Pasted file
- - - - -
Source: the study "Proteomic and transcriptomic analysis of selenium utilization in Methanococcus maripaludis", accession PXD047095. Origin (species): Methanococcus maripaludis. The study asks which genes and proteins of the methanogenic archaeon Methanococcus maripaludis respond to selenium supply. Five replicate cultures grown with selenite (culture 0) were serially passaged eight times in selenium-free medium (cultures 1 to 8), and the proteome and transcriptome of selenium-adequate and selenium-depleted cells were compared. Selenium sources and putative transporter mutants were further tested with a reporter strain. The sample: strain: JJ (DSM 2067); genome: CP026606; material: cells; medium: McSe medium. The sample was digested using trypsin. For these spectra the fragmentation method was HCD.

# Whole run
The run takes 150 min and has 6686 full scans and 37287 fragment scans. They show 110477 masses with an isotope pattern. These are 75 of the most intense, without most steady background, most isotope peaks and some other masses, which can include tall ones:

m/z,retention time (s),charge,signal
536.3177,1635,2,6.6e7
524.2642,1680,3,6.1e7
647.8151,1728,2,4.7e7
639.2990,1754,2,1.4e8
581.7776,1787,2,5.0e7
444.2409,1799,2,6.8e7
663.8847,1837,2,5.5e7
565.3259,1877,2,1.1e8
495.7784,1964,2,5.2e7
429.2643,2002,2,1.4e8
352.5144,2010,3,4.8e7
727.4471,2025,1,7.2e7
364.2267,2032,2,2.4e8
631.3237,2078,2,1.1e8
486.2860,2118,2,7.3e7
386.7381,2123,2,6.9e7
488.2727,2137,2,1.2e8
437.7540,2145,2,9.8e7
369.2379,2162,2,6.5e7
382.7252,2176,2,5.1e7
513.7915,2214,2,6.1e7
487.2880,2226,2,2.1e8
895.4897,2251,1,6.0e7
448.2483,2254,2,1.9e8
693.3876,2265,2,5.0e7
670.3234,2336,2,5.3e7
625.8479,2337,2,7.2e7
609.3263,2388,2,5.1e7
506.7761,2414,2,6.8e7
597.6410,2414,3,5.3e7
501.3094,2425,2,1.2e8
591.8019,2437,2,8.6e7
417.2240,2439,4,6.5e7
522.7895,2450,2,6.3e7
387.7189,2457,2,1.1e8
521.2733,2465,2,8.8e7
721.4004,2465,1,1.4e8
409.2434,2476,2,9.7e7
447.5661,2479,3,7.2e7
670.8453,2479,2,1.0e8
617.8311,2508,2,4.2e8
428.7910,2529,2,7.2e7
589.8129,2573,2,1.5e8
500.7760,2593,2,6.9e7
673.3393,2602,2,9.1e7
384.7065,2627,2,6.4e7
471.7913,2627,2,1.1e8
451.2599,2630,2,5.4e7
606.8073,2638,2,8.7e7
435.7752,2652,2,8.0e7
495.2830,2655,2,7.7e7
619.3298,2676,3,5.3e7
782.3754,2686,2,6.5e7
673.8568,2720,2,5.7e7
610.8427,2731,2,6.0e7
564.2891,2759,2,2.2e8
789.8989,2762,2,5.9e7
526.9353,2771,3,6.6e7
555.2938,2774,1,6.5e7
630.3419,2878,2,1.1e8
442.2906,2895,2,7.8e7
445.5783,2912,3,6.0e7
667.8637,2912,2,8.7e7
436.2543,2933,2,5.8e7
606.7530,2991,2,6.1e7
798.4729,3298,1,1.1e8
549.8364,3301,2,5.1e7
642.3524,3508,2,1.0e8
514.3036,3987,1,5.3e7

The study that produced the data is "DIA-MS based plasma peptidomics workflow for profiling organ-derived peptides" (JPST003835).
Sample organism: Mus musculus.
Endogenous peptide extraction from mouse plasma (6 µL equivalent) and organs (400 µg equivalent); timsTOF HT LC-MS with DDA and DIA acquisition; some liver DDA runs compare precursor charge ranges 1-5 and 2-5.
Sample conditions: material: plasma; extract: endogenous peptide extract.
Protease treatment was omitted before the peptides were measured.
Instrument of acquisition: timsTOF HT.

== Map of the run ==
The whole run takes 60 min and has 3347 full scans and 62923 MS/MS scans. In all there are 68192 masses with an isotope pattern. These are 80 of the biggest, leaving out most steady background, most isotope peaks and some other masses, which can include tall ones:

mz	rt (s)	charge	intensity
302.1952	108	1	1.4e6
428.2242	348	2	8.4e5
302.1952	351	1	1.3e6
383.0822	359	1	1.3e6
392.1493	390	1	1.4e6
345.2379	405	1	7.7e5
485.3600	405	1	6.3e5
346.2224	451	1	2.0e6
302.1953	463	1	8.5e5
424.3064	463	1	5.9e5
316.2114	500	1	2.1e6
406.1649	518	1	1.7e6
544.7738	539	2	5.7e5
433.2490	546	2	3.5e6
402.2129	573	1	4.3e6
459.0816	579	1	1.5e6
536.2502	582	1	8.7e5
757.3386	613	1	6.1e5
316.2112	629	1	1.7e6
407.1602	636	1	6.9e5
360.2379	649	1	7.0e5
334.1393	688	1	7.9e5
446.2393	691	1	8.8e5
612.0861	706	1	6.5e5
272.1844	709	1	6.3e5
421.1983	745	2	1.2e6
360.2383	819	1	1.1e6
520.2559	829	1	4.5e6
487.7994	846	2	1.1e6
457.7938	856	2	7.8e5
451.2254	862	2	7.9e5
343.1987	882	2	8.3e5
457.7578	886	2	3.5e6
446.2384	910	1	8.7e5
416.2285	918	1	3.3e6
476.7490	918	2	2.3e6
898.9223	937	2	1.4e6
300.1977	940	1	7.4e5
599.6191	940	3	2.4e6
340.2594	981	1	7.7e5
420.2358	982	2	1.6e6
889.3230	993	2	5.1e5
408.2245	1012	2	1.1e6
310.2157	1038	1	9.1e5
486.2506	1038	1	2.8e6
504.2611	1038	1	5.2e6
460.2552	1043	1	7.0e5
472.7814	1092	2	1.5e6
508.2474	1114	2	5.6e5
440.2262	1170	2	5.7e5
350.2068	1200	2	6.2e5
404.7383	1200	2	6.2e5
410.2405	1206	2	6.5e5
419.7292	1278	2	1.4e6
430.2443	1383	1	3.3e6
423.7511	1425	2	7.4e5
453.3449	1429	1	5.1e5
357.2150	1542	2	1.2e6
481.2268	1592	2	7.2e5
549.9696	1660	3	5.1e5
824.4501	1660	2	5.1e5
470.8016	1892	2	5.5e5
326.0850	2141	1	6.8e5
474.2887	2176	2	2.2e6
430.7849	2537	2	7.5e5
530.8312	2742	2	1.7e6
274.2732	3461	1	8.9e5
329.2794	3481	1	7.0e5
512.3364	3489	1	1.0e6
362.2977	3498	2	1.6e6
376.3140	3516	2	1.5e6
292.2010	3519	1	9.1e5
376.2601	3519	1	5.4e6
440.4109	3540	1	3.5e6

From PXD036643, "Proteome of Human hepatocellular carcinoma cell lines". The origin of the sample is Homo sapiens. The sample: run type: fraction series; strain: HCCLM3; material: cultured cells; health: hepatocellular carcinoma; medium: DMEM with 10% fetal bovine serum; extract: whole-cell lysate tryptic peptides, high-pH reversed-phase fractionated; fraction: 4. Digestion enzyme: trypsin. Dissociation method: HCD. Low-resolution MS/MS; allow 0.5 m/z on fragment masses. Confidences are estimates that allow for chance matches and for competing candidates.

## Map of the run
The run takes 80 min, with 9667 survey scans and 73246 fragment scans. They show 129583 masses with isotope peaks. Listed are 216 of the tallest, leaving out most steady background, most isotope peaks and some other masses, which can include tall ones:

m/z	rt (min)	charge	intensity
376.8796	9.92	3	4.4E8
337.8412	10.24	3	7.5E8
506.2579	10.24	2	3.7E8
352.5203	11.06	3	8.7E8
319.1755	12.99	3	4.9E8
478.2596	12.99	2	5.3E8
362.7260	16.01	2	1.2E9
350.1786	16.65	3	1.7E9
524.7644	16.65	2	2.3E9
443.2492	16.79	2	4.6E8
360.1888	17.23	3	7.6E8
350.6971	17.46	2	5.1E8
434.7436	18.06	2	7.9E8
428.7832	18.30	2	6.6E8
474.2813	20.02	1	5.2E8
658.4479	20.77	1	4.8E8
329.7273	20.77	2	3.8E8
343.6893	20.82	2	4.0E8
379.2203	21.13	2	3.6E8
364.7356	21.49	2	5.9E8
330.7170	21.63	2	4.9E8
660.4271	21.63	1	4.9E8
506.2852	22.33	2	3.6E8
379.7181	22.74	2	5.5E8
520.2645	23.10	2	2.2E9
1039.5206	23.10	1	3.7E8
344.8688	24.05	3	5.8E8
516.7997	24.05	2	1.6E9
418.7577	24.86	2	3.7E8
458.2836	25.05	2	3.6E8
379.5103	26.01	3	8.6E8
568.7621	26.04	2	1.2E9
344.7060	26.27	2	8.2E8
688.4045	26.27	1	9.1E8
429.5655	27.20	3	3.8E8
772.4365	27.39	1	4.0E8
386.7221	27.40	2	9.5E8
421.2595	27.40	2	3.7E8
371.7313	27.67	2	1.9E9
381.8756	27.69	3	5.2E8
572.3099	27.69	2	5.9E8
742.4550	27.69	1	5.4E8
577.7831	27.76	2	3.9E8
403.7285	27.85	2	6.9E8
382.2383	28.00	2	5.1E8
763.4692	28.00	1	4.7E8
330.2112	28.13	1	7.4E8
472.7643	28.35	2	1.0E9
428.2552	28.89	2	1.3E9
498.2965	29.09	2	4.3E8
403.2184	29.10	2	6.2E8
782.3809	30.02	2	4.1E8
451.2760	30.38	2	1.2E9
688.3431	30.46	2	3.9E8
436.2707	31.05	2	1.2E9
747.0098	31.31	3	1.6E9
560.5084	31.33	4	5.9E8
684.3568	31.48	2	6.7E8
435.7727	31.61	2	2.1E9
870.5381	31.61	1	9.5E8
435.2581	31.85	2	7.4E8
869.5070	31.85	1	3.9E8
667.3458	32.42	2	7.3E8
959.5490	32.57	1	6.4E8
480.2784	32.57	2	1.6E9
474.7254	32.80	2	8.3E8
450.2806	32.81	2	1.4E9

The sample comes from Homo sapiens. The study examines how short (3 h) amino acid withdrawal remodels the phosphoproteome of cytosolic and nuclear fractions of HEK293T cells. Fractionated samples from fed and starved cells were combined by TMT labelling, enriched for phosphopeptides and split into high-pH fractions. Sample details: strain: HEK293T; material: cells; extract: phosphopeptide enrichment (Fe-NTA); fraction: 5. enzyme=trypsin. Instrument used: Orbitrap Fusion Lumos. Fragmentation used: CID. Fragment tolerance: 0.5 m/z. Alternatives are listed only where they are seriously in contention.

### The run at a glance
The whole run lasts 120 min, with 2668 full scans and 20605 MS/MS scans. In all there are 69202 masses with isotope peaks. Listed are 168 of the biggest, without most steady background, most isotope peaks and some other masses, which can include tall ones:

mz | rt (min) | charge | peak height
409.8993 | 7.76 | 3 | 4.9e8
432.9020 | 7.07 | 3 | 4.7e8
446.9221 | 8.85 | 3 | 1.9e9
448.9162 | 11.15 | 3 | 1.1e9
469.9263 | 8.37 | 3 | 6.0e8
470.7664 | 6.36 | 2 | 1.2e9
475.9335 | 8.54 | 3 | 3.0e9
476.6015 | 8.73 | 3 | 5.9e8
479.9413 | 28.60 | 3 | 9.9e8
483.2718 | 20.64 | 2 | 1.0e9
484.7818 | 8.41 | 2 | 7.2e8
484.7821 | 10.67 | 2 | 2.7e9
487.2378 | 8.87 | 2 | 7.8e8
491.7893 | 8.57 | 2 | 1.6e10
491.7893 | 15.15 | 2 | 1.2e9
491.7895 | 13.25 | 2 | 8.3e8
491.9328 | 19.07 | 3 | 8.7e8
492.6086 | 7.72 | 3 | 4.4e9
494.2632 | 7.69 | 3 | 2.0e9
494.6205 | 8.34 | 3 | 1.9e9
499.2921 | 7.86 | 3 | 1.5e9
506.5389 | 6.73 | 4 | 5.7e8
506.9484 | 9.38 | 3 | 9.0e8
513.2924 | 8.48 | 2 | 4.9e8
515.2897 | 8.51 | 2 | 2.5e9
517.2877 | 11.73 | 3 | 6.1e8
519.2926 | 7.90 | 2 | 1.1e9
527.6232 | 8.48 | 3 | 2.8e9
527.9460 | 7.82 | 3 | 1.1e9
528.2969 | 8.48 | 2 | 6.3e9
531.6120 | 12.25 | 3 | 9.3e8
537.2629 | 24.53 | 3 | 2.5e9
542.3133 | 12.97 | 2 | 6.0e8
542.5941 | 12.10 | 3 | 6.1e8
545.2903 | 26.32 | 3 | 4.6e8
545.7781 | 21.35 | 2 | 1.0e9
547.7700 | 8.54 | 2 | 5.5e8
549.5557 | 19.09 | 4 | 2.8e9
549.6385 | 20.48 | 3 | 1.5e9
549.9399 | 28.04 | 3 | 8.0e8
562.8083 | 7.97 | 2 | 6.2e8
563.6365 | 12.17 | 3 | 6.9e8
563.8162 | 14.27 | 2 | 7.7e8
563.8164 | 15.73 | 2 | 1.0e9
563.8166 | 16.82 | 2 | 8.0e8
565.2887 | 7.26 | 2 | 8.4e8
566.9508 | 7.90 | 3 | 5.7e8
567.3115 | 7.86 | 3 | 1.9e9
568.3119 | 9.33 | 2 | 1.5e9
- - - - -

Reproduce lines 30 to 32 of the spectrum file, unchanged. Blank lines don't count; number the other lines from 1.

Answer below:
670.3234,2336,2,5.3e7
625.8479,2337,2,7.2e7
609.3263,2388,2,5.1e7